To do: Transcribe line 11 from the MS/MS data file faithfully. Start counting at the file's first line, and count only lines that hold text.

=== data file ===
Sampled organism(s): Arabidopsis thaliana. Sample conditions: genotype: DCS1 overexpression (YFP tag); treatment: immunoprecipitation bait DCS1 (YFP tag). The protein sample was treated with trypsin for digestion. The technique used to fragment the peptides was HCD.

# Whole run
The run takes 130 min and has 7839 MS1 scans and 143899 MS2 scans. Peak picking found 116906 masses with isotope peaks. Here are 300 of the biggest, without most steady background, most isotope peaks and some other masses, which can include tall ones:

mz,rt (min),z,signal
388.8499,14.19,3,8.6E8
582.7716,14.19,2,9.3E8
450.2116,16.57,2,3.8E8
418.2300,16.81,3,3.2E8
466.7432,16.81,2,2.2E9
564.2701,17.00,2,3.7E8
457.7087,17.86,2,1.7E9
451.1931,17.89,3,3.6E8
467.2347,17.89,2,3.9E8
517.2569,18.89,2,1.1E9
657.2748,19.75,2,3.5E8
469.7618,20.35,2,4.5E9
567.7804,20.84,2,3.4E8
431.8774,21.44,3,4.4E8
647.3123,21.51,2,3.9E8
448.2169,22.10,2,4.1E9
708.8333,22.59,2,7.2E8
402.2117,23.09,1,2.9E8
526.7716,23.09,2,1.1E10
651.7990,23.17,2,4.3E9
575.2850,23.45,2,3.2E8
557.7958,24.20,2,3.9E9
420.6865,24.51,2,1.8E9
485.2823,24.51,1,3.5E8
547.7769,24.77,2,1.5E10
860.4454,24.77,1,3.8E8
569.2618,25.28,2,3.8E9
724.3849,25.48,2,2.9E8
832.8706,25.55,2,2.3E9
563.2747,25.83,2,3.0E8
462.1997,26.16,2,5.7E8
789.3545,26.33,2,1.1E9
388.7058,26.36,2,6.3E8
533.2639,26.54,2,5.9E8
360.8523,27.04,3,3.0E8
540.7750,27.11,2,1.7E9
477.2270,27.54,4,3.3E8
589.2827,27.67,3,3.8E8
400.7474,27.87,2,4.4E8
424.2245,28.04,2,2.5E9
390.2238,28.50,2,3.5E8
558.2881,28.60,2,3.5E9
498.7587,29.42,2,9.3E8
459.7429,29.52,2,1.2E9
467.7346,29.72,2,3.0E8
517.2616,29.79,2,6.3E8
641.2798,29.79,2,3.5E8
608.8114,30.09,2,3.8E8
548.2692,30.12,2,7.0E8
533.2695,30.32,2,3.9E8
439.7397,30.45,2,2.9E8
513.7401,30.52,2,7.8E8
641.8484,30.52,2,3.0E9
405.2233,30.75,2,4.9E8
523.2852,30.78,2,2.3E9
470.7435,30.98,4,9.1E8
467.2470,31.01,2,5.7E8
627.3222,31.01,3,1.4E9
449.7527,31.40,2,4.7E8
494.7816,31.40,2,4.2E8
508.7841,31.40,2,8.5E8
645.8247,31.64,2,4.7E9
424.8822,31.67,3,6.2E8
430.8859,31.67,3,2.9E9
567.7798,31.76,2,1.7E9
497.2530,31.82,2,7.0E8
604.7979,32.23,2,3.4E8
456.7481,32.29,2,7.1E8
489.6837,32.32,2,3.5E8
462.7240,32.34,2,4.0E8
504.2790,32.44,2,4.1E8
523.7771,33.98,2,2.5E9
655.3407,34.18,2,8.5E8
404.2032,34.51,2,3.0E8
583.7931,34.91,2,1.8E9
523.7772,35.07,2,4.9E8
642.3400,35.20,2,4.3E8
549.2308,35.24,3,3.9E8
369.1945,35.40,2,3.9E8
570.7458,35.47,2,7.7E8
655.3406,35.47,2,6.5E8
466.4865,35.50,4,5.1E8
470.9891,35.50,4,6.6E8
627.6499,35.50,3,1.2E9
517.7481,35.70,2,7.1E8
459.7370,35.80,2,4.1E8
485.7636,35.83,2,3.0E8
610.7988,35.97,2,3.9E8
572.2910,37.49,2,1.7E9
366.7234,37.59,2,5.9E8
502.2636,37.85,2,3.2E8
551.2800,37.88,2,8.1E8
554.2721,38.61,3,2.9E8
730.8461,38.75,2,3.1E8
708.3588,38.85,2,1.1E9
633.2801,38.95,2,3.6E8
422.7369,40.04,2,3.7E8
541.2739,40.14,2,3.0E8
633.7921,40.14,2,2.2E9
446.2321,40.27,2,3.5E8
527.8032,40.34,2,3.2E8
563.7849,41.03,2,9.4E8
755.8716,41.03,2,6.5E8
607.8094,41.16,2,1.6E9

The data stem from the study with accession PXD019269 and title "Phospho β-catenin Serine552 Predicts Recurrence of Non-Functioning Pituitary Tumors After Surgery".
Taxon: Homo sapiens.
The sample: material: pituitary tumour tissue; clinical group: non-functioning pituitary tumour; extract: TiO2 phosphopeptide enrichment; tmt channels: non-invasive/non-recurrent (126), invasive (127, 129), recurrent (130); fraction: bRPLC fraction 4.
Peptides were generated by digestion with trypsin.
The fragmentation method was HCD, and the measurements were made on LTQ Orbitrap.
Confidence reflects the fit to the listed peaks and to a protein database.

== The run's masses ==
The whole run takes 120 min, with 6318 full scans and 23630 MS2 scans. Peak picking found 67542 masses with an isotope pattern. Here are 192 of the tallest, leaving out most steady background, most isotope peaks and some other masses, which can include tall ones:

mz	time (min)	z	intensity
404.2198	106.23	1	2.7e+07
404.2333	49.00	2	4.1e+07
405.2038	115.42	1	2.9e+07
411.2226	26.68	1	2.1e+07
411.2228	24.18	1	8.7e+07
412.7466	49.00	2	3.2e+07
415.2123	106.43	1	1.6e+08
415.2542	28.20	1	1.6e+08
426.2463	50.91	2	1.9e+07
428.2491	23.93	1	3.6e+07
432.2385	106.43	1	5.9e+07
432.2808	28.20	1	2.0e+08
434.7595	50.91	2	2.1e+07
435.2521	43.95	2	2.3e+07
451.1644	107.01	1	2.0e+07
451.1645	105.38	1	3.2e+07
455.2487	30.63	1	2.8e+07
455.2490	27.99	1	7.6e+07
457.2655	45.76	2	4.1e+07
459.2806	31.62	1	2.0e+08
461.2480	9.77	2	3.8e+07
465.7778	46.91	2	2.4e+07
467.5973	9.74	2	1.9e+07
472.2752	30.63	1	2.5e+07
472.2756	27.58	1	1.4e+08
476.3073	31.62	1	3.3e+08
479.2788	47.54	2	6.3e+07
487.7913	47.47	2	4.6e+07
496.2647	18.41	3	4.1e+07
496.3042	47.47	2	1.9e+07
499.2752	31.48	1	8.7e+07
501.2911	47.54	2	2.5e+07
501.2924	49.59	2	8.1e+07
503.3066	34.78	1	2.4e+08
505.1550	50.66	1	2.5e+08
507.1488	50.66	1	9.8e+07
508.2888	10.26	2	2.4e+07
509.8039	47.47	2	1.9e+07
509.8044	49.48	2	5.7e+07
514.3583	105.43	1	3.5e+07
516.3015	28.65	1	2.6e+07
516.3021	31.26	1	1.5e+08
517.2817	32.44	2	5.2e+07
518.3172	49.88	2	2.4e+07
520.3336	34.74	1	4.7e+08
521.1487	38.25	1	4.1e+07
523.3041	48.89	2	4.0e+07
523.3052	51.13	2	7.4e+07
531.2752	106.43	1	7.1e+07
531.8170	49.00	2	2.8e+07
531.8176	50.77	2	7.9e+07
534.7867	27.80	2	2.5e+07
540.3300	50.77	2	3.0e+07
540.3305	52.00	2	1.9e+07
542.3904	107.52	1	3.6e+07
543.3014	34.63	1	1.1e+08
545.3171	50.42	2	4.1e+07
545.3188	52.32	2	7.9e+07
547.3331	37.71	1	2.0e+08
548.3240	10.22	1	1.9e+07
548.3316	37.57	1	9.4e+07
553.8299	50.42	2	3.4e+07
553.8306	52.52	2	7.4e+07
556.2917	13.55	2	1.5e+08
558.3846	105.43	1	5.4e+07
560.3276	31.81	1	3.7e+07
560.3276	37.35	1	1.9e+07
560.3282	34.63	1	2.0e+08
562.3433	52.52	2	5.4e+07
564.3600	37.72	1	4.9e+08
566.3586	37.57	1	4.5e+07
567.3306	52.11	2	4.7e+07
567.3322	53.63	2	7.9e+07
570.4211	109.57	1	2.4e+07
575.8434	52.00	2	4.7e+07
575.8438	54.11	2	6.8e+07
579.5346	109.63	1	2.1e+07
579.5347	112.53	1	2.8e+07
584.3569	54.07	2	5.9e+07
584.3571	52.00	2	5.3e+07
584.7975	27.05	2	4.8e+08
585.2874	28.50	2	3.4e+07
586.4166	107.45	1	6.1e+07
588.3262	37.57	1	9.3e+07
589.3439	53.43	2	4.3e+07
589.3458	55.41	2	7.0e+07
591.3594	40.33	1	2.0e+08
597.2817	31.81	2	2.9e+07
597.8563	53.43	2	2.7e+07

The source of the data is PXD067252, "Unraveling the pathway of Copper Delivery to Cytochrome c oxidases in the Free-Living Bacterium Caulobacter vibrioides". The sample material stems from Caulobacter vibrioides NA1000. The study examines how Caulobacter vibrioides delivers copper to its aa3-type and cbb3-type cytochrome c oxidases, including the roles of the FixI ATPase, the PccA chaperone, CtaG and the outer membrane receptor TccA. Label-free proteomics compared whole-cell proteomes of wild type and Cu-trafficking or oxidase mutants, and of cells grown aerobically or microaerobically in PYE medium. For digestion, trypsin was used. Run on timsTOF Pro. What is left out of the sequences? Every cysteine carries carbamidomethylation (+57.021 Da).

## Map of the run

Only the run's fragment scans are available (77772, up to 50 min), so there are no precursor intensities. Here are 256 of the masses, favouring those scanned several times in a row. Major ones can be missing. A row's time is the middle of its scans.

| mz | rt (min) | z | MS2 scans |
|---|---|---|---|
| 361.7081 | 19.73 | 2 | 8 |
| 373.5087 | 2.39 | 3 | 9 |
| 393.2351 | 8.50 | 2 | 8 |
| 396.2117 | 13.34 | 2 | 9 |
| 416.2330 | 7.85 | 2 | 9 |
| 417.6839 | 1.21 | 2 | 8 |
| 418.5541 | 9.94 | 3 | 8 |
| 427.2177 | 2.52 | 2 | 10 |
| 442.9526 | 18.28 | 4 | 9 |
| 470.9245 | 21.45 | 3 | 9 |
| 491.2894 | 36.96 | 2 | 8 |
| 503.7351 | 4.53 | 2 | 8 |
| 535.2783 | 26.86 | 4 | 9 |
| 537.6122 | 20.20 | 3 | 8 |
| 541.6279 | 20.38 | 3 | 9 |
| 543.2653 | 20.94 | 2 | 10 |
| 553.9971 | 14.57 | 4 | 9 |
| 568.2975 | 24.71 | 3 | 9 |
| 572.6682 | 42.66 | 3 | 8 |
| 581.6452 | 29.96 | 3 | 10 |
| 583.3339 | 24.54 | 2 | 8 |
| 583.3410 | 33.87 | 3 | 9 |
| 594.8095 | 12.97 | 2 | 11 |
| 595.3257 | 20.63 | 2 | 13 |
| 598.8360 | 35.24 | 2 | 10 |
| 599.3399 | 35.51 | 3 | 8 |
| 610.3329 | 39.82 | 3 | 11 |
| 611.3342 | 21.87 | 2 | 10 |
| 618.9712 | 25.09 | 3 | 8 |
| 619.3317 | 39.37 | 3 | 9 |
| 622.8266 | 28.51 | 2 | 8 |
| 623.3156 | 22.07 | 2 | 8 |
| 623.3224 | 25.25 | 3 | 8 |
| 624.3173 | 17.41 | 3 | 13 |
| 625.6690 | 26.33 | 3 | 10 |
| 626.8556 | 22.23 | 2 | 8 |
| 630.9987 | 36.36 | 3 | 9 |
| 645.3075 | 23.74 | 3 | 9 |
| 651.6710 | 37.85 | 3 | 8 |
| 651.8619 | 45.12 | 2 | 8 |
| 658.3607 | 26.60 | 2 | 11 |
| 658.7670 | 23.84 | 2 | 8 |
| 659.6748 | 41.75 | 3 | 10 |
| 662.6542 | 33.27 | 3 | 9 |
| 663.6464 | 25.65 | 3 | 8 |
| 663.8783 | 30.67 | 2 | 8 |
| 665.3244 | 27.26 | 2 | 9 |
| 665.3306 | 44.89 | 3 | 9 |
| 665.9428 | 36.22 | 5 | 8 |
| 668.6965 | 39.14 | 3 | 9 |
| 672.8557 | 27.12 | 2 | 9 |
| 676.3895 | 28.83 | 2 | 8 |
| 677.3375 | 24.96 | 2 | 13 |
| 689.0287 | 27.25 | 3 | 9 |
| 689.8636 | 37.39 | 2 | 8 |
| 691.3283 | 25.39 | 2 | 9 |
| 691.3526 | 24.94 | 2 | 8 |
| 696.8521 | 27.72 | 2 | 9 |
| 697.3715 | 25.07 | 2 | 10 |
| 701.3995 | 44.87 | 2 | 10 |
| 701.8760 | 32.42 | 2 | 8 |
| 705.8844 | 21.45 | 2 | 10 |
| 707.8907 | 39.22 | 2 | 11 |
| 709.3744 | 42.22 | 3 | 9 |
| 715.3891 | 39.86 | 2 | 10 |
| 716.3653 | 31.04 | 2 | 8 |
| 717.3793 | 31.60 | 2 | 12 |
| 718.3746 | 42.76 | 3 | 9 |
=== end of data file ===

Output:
457.7087,17.86,2,1.7E9